The FINANCIAL — Glaucoma has been called the “sneak thief of sight,” because real damage can occur to patients’ vision before any telltale symptoms are evident. Researchers may have found a biomarker that can detect this theft.
A biomarker discovered by researchers at Washington University School of Medicine in St. Louis, Missouri, may mean that someday doctors of optometry might be able to detect glaucoma damage before there is significant structural or functional loss. The study, “GDF15 is elevated in mice following retinal ganglion (RGC) cell death and in glaucoma patients,” appeared in the May 4 online issue of JCI Insight.
Glaucoma is the second leading cause of blindness in the world. The Centers for Disease Control and Prevention estimate that 2.2 million Americans, 40 years and older, have glaucoma. If untreated, progressive damage to the optic nerve can lead to blindness. That’s why early detection and intervention is so critical to slowing its progression. The study’s goal was “to identify specific markers of RGC death that could potentially be used to accurately and reliably predict or measure glaucomatous neurodegeneration,” researchers said.
That molecular marker they were looking for was growth differentiation factor 15 (GDF15), a protein which increased in the aqueous humor of study patients with primary open-angle glaucoma. Not only did GDF15 increase, but the ganglion cell layer could be the source of the protein and its diffusion, according to AOA.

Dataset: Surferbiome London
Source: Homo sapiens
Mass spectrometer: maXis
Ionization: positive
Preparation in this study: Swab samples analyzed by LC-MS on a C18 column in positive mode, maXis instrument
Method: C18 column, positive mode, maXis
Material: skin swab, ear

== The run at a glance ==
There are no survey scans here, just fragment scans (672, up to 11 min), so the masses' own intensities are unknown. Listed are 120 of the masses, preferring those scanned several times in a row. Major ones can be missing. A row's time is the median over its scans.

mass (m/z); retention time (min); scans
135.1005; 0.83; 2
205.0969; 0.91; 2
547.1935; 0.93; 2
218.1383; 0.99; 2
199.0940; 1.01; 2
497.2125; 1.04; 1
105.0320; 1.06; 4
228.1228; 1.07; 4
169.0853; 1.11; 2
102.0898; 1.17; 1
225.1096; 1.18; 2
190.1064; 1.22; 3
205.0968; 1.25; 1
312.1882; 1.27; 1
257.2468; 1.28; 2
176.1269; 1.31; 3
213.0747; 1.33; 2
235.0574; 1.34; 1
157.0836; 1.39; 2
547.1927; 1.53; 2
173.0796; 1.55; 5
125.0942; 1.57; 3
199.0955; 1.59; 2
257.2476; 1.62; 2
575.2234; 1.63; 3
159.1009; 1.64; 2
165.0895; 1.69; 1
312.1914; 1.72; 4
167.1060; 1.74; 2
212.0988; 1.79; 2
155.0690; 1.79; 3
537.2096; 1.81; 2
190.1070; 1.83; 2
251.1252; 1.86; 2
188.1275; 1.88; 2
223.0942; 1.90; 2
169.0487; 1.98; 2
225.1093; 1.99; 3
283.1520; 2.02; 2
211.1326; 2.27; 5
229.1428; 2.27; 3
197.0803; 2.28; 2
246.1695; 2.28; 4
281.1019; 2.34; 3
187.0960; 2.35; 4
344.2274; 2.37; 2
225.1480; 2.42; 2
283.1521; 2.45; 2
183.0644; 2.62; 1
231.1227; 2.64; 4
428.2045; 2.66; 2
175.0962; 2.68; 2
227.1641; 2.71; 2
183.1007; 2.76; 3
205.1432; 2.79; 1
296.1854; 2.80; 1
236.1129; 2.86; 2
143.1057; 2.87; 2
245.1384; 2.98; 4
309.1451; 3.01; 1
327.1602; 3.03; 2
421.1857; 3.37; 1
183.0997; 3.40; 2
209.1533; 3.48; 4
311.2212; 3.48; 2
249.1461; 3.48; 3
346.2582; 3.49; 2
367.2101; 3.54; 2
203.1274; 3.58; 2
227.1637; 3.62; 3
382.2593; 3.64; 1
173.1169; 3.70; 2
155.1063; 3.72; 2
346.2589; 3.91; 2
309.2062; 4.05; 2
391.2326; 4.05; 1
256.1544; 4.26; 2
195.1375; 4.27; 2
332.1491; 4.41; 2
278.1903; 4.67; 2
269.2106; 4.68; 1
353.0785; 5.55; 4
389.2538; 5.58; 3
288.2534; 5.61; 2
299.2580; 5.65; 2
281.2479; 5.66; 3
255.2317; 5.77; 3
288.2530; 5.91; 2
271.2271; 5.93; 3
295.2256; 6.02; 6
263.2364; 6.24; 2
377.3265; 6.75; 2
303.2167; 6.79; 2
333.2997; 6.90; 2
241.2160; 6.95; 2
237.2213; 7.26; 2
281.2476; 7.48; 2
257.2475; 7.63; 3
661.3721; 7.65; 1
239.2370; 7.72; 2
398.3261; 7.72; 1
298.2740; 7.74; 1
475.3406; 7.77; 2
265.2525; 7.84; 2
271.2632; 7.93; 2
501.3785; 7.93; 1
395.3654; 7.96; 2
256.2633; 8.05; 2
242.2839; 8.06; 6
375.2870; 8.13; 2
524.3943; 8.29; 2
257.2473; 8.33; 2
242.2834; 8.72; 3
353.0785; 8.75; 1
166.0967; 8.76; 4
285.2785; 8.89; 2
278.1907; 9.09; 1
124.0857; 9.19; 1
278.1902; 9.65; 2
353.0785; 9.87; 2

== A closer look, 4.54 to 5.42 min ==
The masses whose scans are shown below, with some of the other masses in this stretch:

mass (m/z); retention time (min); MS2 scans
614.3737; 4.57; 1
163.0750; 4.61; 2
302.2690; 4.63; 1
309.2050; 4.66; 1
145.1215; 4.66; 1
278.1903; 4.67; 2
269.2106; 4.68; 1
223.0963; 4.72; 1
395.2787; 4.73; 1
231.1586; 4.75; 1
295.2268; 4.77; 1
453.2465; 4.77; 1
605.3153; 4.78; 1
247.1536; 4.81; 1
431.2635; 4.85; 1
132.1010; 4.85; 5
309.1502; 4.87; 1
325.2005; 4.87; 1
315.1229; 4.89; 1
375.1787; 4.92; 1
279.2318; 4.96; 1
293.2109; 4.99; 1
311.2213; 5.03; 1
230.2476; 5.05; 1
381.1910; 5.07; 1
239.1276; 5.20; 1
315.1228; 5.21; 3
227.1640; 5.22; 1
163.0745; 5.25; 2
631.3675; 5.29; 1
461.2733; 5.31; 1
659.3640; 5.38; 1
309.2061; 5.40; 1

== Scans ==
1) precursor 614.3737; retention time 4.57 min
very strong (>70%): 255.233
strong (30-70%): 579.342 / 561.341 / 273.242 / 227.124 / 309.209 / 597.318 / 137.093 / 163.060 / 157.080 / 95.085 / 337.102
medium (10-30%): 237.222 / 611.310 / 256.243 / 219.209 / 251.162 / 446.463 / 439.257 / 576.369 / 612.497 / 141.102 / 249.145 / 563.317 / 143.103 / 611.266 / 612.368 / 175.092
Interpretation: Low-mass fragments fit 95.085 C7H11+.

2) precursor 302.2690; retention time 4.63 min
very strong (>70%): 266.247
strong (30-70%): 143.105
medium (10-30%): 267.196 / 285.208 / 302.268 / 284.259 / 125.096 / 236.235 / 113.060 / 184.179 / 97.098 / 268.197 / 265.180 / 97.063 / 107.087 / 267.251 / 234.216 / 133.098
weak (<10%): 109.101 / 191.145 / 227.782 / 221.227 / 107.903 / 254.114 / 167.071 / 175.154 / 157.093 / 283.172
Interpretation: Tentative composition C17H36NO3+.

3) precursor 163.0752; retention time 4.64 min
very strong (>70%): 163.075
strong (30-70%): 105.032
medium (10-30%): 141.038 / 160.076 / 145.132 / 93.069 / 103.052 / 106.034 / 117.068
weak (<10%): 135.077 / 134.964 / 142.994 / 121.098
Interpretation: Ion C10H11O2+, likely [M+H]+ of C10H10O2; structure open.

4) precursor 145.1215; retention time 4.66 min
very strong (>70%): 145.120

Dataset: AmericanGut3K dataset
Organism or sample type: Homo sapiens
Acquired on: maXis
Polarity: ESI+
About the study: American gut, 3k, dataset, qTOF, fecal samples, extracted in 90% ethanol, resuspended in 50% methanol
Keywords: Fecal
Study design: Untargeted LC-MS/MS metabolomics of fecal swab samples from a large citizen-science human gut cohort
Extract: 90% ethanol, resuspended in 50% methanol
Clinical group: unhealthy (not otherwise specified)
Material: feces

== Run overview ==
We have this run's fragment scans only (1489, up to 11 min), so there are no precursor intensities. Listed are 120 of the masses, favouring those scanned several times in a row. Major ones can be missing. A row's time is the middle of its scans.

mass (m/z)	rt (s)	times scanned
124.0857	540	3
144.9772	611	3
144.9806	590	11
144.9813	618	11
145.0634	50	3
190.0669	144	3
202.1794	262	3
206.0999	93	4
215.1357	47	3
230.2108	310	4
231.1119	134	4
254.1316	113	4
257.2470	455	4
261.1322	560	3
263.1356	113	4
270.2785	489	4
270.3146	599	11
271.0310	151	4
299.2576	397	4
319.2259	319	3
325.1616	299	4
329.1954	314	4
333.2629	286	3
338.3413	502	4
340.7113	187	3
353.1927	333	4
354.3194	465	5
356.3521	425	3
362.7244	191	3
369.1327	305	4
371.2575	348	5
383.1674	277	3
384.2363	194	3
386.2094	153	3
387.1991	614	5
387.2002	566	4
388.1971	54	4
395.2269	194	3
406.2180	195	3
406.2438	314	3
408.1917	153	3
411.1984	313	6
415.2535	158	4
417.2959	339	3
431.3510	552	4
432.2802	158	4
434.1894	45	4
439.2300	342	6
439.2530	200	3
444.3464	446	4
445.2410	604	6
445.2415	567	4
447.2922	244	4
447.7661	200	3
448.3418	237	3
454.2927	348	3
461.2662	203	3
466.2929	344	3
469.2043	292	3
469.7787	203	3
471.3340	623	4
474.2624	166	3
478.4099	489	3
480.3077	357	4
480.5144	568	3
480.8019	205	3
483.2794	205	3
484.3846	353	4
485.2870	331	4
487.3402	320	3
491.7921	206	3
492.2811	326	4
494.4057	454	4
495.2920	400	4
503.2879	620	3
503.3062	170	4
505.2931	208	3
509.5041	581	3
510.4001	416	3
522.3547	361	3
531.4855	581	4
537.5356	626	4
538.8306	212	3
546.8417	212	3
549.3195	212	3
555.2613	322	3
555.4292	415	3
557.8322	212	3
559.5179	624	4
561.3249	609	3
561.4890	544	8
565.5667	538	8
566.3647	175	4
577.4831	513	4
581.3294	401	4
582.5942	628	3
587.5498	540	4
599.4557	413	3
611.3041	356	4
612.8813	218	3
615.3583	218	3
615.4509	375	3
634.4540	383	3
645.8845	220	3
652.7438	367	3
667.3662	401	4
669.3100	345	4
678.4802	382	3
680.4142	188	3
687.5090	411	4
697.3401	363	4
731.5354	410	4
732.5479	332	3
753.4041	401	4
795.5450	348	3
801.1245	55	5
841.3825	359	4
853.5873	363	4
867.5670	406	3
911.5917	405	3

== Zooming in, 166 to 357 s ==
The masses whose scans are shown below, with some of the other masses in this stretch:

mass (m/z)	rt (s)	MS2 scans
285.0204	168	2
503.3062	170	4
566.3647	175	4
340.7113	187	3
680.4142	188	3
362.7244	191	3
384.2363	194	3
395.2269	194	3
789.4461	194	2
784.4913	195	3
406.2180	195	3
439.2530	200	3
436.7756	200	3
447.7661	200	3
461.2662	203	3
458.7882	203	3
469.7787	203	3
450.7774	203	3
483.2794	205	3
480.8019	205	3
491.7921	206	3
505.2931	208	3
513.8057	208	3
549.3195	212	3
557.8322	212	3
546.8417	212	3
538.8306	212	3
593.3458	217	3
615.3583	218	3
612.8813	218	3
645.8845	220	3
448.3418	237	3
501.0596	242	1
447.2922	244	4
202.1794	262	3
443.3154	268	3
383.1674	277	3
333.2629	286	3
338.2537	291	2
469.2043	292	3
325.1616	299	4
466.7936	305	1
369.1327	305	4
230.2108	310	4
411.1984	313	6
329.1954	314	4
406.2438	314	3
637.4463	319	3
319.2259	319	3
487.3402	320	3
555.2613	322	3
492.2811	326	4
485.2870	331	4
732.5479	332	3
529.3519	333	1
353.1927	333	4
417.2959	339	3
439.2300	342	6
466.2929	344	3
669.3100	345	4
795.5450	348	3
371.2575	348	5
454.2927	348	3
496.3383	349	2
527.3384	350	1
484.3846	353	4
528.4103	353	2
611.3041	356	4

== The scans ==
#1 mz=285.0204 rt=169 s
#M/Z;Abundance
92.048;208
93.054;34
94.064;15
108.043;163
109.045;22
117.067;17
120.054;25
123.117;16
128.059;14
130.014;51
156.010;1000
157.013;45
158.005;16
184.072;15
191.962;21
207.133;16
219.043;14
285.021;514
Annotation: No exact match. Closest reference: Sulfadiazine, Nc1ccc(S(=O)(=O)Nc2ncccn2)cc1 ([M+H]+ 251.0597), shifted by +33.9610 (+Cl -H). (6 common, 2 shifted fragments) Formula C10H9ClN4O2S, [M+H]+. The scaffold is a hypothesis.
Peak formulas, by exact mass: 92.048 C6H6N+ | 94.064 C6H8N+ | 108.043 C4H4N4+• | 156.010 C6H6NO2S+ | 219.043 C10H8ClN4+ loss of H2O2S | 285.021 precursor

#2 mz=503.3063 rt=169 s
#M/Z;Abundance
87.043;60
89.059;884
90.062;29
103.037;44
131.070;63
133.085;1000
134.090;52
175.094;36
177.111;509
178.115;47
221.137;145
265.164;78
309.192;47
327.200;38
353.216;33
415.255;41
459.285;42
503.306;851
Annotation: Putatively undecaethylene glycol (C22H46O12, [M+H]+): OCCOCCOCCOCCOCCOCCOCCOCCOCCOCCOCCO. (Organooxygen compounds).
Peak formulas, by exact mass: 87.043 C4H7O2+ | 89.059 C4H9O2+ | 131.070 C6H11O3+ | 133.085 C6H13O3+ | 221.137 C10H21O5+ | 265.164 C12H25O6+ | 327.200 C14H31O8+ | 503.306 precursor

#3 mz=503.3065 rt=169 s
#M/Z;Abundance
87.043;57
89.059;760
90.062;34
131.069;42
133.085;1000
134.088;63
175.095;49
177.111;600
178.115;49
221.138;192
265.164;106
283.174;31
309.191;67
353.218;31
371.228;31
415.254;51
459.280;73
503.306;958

Further studies are needed, the researchers said, to see if the protein can be applied in clinical settings.
“In this study, we have, to our knowledge, characterized in mice and rats a novel molecular marker of glaucomatous neurodegeneration,” the researchers say. ‘We have further validated our findings in human glaucoma patients with varying degrees of disease severity. These results highlight a protein with potential use as a marker of glaucomatous neurodegeneration.”
Murray Fingeret, O.D., founding member of the Optometric Glaucoma Society, who serves on the board of directors for The Glaucoma Foundation, called the study’s findings exciting and very promising.
“This is an important finding, but it is early,” Dr. Fingeret says. “It’s not clear how this information will be used clinically. What kind of test will be needed to measure this? The sample from the humans was taken at the time of eye surgery—obviously that is not feasible in everyday clinical practice. How early will this protein be found in people developing glaucoma? If validated and some form of a test is created, this could be an important method to confirm cases of glaucoma, especially in those individuals who are not good test takers (visual fields).
“The results of the study don’t change anything doctors of optometry do today, but it may change how we do things in the future, depending upon how this information is developed,” he adds. “The idea that a protein is made as cells die is not novel, but the fact that the protein was isolated is. There’s still a long way to go.”